GREENFIELD — A group of residents has banded together to save a popular downtown eatery that was slated to close.
After SoupHerb’s owner, Suzanne Kosovich, announced plans to close the Greenfield restaurant this summer, a group of interested residents came forward with a proposal to relocate the business while preserving its theme and signature soup and sandwich dishes, said Kosovich, who is retiring.
A group of buyers is currently in negotiation with a local realtor to move SoupHerb to 16 N. State St., former home of Hey Café, just around the corner from SoupHerb’s present location, 2 W. Main St. The buyers hope to open the business by July 18, and the former cafe space will then be up for lease.
Last month, the owner of Indianapolis-based Cajun restaurant Papa Roux called off plans to open a Greenfield location at 16 N. State, leaving the storefront unoccupied.
Everything from décor to menu items at the new location will remain the same as SoupHerb’s current offerings, said Mark Lozier, a Greenfield insurance agent who’s spearheading the effort to buy the café. A group of about six local residents also are planning to pitch in to buy the business, said Lozier, who declined to disclose the purchase price.
The new property has seating for about 75 patrons. It also has access for a gas stove, an option not available at SoupHerb’s current location.
Lozier said he hopes the new chef will be able to make use of the stove, perhaps creating additional menu items.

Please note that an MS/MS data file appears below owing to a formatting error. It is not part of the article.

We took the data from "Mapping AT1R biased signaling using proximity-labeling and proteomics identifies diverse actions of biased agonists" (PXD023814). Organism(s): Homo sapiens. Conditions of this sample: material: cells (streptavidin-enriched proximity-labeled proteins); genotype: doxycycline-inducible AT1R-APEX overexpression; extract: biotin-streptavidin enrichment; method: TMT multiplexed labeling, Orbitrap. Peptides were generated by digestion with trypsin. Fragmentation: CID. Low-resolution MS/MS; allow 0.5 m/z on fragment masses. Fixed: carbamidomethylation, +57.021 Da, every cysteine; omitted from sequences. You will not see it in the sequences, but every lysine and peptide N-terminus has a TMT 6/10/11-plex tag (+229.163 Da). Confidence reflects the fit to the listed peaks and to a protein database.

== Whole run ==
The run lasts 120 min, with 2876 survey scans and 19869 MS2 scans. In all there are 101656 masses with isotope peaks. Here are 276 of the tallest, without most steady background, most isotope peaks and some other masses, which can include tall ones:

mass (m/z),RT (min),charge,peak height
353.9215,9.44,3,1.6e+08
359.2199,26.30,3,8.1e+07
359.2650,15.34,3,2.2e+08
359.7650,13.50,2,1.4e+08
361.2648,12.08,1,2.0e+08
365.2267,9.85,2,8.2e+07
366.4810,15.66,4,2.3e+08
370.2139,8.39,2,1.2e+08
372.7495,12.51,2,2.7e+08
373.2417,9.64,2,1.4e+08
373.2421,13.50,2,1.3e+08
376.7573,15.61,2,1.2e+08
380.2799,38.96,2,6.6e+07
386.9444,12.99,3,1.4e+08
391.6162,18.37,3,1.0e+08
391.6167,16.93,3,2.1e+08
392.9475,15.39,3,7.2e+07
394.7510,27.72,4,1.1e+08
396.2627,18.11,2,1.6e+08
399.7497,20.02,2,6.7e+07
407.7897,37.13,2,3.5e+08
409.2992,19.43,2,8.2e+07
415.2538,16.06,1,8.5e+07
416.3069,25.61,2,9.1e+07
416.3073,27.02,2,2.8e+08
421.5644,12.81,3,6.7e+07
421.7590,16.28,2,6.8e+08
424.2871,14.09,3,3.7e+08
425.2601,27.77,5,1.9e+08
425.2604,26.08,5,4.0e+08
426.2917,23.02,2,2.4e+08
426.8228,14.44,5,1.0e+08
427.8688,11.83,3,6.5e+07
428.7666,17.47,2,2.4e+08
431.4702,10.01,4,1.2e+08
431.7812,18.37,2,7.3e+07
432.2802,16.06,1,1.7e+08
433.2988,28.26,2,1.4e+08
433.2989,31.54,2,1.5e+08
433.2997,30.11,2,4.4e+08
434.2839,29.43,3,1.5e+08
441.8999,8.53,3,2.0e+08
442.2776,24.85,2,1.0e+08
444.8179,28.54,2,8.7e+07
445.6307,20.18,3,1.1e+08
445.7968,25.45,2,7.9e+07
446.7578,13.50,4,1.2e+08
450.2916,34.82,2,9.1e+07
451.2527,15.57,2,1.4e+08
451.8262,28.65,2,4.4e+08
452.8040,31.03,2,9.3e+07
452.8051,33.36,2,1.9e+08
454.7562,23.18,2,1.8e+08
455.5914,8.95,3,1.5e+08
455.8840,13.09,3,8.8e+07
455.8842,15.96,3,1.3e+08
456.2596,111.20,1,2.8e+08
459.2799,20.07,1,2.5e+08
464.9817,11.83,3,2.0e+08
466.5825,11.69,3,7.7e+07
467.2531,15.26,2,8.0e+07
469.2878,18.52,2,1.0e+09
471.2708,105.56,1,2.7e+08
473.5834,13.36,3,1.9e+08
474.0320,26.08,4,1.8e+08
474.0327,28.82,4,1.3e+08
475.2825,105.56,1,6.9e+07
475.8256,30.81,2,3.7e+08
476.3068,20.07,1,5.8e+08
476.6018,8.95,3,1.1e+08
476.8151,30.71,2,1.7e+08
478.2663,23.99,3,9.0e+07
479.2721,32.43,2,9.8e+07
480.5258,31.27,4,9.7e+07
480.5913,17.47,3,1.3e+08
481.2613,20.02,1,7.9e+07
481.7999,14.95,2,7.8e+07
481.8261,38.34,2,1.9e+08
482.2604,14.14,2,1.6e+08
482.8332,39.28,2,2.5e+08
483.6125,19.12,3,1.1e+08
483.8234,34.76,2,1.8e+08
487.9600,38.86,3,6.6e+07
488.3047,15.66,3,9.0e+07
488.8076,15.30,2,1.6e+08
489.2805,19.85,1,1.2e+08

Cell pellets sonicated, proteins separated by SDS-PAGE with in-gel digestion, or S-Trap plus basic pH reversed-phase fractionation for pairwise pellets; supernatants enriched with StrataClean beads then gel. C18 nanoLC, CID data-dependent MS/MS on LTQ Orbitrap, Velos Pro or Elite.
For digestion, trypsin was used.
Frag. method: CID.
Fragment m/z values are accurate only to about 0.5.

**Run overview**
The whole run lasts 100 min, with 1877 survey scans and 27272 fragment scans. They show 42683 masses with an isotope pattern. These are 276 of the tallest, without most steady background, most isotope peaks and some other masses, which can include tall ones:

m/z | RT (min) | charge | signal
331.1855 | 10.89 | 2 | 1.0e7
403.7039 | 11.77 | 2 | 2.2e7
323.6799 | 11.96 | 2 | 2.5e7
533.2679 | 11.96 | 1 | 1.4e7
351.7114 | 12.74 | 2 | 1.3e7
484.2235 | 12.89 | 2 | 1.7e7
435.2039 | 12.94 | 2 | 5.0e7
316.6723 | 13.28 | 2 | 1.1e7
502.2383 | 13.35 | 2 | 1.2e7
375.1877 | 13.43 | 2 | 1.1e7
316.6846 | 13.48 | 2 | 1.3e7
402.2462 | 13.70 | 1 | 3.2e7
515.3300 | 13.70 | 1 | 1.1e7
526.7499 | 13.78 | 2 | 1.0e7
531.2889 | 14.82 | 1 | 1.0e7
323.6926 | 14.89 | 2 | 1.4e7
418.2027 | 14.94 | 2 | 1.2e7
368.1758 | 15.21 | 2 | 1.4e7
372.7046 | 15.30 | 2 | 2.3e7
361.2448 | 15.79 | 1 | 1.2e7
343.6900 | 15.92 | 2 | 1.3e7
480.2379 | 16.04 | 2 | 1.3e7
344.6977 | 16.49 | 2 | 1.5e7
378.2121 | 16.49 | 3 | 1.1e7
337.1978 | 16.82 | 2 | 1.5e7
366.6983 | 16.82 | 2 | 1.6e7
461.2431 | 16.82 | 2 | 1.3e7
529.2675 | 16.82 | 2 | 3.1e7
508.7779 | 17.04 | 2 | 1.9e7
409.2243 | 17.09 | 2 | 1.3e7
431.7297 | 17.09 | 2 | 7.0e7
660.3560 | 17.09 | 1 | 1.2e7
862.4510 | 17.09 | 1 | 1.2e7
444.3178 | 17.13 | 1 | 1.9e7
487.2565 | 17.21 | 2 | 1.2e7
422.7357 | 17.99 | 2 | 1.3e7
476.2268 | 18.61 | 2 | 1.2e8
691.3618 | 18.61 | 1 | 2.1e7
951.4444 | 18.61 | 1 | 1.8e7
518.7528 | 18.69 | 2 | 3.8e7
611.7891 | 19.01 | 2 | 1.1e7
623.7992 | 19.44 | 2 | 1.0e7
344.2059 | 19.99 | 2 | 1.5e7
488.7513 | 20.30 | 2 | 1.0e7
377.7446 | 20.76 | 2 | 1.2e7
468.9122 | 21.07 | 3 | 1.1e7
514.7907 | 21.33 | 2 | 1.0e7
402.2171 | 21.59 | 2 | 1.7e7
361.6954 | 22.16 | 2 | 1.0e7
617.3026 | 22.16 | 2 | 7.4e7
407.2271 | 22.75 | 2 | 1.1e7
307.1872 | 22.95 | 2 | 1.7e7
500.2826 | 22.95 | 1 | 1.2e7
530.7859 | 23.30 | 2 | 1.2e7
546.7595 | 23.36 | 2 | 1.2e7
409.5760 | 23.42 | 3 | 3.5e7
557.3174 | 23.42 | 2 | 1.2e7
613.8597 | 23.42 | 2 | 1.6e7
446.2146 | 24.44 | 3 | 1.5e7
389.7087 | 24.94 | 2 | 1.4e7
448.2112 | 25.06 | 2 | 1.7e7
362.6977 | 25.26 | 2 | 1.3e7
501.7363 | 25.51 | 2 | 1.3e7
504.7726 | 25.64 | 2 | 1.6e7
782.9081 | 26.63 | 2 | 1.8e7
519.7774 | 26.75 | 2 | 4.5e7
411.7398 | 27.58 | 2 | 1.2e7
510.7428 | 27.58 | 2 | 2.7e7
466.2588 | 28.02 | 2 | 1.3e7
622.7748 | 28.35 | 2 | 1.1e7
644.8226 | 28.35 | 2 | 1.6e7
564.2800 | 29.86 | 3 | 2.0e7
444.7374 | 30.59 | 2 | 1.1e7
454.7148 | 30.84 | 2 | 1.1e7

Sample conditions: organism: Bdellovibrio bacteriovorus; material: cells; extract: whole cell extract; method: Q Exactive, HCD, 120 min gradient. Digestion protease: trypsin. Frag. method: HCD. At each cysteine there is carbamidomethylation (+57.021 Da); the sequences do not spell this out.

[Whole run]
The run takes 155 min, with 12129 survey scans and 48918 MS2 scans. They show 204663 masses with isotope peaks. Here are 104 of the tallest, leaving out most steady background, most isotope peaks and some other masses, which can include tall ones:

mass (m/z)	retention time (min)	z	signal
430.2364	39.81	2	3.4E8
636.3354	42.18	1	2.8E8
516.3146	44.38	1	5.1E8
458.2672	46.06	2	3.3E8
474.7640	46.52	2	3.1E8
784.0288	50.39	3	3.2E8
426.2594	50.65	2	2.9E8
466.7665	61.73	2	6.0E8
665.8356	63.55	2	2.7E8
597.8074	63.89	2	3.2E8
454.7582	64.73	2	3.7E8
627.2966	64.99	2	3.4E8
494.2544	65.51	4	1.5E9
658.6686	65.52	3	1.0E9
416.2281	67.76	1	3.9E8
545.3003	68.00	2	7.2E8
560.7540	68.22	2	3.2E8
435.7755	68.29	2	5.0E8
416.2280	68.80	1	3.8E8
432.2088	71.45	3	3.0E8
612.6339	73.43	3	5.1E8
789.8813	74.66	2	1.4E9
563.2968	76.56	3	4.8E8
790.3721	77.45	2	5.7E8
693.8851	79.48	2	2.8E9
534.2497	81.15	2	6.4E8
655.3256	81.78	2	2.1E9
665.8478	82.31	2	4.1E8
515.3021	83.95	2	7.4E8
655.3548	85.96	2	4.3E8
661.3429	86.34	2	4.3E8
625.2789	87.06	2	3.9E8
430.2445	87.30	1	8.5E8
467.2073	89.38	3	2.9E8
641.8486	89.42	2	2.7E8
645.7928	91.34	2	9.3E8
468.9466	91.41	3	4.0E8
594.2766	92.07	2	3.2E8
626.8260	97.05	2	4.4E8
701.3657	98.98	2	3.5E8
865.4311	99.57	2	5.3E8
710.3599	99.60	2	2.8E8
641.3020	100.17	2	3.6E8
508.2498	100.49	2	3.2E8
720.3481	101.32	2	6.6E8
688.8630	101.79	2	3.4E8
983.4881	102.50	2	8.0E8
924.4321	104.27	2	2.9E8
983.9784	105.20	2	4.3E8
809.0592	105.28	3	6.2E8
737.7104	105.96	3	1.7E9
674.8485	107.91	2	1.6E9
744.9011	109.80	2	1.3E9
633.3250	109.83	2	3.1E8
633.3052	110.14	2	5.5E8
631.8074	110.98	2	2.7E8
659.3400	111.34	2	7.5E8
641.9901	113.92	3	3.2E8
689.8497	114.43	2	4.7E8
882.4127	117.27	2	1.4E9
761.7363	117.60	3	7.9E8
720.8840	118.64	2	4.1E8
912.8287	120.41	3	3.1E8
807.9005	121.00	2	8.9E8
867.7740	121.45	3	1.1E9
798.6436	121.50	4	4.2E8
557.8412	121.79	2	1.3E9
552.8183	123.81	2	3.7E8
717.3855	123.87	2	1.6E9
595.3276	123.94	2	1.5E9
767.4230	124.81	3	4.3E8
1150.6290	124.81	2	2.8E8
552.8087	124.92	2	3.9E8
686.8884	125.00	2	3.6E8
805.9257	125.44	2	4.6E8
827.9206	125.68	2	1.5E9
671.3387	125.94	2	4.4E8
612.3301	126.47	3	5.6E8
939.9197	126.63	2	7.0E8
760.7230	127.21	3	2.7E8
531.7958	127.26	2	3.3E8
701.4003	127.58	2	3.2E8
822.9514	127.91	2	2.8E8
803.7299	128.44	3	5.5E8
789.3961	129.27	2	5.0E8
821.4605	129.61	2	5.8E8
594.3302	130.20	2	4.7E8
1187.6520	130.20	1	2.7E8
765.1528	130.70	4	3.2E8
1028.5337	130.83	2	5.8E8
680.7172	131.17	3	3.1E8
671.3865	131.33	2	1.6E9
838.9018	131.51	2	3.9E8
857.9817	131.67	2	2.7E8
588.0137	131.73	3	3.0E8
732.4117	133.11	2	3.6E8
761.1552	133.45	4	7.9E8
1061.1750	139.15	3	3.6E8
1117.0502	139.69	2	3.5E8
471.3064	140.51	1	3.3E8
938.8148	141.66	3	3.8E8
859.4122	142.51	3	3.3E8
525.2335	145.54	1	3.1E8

The café’s current operating hours — 8 a.m. to 2 p.m. Mondays through Fridays — likely will remain the same, Lozier said.
The restaurant’s staff fluctuates between seven and nine, two of whom are full-time employees, Kosovich said. A few of the restaurant’s current employees likely will transfer to the new location, Lozier said.
Greenfield City Councilman John Patton, a member of the purchasing group, said the new owners will need to obtain building permits and approval from the Greenfield Historic Board of Review before opening the new location. The group plans to seek approval at the board’s next meeting, scheduled for 4 p.m. Thursday at Greenfield City Hall, 10 S. State St.
Kosovich has agreed to help the new owners transition into the space by training new employees, she said.
“I want to make sure they do it right,” she said with a laugh.
Together with her husband, Walter, Kosovich opened SoupHerb in 2010 after working as a chef at another Greenfield restaurant.
She’s thrilled to see a group of residents come together to keep the café afloat, she said.
Lozier said the purchasing group wants to keep downtown Greenfield active; losing SoupHerb — one of the few area breakfast and lunch options — would be a significant blow to the local economy, he said.
“We’re buying it to keep what’s going on in downtown Greenfield going,” Lozier said.
Bob Hunt, who together with his wife, Bev, owns the Creative Arts and Event Center, which houses SoupHerb and several other shops, said he plans to lease out the space left behind by the business.
The gallery space next to SoupHerb, which acts as a dining area for customers, will likely be converted to additional retail space, Hunt said.
Hunt sees an opportunity to rethink the space, which could involve adding walls to create separate business areas.
Though Hunt said he’ll be sad to see Kosovich leave the building, he’s pleased the business will find new life right around the corner.
“You can feel the appreciation people have for what Suzanne’s done and all she’s brought to downtown,” Hunt said. “We’re really excited to know she’ll pass that on.”